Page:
• Moving birds with outdoor access indoors or covering their enclosures to reduce exposure to wild birds that might be shedding the virus;
• Review biosecurity practices with a veterinarian or Extension Agent, or
• Visit the GDA avian influenza webpage for biosecurity resources.
Commissioner Black praised the Toombs County producers for reporting their dead birds.
“We really want to commend this producer because they noticed they had birds dying and they called and reported it immediately. We owe a debt of gratitude to the producer for helping us to contain the virus to their premises.”
All poultry flock owners – backyard and commercial - are encouraged to closely observe their birds and report a sudden increase in the number of sick birds or bird deaths to the Avian Influenza Hotline at 770-766-6850.
The USDA has programs to compensate bird owners for birds and eggs that have to be depopulated due to a positive case of HPAI and for the cost of depopulation and disposal activities and virus disinfection activities. If the bird owner and grower are separate entities, as is the case in commercial flocks, compensation may be split between the two. The USDA cannot offer compensation for income or production losses resulting from downtime or other business disruptions.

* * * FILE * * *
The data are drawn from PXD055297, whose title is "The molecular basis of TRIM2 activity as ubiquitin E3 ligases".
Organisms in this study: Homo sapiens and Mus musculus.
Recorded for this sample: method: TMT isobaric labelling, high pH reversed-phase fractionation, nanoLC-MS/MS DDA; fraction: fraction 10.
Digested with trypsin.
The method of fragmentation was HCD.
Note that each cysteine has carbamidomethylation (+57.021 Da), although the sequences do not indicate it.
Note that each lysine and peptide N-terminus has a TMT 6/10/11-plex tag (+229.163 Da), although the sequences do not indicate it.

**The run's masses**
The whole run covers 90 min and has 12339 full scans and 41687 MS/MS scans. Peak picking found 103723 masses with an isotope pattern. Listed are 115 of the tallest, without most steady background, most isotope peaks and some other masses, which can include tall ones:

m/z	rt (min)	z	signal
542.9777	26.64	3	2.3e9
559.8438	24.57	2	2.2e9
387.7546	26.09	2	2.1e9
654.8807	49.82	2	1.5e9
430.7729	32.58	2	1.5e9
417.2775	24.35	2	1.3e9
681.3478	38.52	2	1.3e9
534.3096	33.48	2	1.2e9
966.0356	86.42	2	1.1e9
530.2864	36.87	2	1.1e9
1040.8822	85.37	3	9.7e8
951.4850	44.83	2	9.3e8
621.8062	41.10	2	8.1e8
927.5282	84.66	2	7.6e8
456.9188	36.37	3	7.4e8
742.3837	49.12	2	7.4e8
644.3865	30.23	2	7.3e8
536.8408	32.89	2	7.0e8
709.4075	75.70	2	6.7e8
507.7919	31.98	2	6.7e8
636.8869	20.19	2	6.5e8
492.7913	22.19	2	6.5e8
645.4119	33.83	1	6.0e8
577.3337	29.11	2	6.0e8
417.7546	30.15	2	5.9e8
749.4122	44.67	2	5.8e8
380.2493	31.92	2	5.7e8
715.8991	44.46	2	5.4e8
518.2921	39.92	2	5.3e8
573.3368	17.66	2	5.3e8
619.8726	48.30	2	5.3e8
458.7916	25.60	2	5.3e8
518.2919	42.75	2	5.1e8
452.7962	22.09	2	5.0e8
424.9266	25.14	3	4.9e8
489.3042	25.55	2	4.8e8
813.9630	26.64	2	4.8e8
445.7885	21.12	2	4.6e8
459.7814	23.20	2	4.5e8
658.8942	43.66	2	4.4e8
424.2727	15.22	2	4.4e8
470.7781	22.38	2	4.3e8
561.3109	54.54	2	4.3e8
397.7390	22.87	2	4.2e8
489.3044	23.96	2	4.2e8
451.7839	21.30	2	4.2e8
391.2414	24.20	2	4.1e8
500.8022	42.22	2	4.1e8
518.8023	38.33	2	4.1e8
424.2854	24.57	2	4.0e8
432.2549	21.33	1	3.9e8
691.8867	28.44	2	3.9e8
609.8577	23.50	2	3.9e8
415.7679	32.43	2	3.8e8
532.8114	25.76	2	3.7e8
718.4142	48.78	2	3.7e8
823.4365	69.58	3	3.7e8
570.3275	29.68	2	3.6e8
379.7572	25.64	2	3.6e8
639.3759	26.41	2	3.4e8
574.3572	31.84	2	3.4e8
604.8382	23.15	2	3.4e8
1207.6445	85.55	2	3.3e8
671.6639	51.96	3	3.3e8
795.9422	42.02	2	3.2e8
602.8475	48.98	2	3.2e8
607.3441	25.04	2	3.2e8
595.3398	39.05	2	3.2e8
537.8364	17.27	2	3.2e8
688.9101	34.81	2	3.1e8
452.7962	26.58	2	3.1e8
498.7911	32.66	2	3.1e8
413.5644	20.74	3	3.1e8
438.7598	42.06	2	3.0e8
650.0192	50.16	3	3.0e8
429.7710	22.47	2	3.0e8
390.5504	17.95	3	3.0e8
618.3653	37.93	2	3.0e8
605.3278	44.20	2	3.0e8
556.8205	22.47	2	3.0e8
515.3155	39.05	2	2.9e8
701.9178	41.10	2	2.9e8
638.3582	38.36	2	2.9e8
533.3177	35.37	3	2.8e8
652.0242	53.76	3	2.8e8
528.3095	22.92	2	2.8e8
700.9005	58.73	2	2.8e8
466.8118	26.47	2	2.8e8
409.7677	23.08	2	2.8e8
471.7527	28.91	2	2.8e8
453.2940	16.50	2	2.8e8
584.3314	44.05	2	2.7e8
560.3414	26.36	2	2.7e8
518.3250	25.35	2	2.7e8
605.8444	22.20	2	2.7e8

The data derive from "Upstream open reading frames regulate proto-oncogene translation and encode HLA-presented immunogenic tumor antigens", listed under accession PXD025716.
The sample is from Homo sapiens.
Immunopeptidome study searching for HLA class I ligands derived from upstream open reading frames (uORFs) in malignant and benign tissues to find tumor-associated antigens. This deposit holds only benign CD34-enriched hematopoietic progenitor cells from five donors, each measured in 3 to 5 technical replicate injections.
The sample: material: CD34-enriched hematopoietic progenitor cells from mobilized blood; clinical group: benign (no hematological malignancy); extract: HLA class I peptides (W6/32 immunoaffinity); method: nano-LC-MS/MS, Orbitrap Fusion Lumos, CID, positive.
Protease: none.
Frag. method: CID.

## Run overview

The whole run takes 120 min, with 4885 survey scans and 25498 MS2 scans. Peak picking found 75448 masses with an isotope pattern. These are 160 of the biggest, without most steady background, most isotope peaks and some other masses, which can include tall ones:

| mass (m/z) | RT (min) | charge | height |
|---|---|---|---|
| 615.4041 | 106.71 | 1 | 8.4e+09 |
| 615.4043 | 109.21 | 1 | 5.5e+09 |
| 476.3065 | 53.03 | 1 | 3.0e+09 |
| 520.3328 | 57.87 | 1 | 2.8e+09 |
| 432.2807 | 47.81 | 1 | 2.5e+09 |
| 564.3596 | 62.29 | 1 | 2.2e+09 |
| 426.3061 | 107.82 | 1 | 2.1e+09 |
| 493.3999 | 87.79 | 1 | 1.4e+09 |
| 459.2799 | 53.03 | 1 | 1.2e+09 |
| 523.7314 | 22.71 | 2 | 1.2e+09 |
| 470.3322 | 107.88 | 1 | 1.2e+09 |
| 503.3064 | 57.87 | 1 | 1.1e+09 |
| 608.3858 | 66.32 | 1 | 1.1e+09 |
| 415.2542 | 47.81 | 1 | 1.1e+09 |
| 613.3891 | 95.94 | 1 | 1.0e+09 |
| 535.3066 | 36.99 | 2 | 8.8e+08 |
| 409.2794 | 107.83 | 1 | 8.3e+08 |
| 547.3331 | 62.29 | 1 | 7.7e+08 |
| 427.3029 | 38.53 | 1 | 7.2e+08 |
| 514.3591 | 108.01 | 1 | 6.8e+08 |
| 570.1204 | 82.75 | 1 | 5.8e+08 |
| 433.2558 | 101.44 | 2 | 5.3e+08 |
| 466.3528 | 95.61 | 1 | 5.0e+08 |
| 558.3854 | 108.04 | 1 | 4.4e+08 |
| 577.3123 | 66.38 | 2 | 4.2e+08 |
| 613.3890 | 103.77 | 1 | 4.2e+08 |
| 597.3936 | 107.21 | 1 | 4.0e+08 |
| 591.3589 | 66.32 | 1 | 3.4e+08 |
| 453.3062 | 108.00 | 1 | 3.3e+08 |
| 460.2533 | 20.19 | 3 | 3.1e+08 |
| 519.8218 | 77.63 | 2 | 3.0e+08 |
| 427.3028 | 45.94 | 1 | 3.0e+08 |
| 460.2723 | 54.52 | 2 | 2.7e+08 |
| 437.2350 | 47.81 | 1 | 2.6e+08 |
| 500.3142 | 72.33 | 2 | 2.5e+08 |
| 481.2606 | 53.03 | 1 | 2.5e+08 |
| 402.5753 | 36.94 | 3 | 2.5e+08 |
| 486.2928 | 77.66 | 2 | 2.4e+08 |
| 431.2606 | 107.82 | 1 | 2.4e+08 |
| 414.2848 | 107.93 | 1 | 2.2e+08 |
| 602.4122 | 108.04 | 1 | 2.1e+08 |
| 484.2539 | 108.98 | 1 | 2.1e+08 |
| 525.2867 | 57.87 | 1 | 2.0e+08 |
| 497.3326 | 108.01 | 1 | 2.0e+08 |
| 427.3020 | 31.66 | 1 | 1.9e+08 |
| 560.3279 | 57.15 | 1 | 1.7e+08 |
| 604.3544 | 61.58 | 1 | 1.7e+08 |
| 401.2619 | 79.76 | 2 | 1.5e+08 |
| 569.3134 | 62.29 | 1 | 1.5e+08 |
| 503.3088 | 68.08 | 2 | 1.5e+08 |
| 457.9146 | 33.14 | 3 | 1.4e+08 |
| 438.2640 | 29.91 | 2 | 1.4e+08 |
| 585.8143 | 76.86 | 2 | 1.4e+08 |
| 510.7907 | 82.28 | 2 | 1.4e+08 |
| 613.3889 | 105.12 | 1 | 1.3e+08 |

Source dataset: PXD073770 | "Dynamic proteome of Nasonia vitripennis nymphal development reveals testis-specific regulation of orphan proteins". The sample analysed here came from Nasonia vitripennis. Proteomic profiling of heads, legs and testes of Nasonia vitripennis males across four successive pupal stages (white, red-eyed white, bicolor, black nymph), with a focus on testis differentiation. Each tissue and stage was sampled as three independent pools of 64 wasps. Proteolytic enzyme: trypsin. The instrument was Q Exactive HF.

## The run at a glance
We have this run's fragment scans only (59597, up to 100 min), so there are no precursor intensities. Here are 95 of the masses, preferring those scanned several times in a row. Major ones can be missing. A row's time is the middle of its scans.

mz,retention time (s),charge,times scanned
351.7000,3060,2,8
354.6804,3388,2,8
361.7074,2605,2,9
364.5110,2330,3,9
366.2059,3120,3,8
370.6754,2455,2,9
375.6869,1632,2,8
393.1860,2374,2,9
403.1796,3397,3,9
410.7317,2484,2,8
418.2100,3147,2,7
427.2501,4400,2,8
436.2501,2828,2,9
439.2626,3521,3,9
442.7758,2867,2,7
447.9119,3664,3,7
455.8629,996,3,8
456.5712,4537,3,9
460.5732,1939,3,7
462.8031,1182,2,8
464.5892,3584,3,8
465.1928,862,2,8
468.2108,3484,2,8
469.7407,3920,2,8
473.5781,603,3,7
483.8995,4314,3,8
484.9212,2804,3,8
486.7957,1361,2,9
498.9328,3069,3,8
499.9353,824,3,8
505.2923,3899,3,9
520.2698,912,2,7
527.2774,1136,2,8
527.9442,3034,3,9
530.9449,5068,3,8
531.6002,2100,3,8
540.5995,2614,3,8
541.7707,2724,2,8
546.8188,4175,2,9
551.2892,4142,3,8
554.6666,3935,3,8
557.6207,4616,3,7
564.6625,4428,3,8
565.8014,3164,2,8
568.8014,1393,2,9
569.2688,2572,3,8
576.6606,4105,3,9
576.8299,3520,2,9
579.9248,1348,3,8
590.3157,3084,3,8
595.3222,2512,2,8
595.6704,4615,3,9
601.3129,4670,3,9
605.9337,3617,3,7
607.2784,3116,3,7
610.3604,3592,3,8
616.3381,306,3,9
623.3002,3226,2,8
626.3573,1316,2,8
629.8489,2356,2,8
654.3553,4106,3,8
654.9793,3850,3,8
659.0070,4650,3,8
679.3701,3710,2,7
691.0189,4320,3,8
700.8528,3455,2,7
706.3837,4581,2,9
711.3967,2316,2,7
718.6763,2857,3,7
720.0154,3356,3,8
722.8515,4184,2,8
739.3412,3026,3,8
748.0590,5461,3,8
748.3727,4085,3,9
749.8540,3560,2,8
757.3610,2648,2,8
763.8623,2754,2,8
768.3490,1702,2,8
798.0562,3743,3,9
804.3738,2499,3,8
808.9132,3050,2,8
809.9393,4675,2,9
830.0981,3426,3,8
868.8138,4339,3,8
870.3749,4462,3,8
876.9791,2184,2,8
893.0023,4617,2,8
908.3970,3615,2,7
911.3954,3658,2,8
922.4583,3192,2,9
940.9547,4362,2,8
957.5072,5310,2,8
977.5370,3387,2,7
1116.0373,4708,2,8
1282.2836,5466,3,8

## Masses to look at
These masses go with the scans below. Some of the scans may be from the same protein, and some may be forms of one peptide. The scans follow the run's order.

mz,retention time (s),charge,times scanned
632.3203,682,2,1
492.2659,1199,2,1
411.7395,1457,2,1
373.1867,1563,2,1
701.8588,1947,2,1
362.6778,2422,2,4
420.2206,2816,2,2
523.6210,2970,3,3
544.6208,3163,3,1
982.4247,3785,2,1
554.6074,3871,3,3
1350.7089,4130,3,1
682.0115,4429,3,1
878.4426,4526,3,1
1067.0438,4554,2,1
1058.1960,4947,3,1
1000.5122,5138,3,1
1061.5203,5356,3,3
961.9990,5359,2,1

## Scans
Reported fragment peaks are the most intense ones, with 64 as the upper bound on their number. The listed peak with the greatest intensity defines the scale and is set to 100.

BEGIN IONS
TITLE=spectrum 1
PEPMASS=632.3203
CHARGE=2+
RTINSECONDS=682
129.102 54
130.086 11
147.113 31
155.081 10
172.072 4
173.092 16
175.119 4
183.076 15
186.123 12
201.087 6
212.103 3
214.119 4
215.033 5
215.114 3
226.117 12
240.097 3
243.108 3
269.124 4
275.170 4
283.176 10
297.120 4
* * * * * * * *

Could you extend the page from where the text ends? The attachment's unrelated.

Black said the GDA is walking the Toombs County producer through the process of getting compensation.
Zavala provided additional details on how the virus is spread.
“This virus is carried by wildlife,” Zavala said. “This virus has been circulating in Asia and Europe recently, with high numbers of detections in both wildlife, commercial and noncommercial poultry in 2001, 2020, 2021 and here we are in 2022. So, the migratory birds are carrying this virus around the globe.”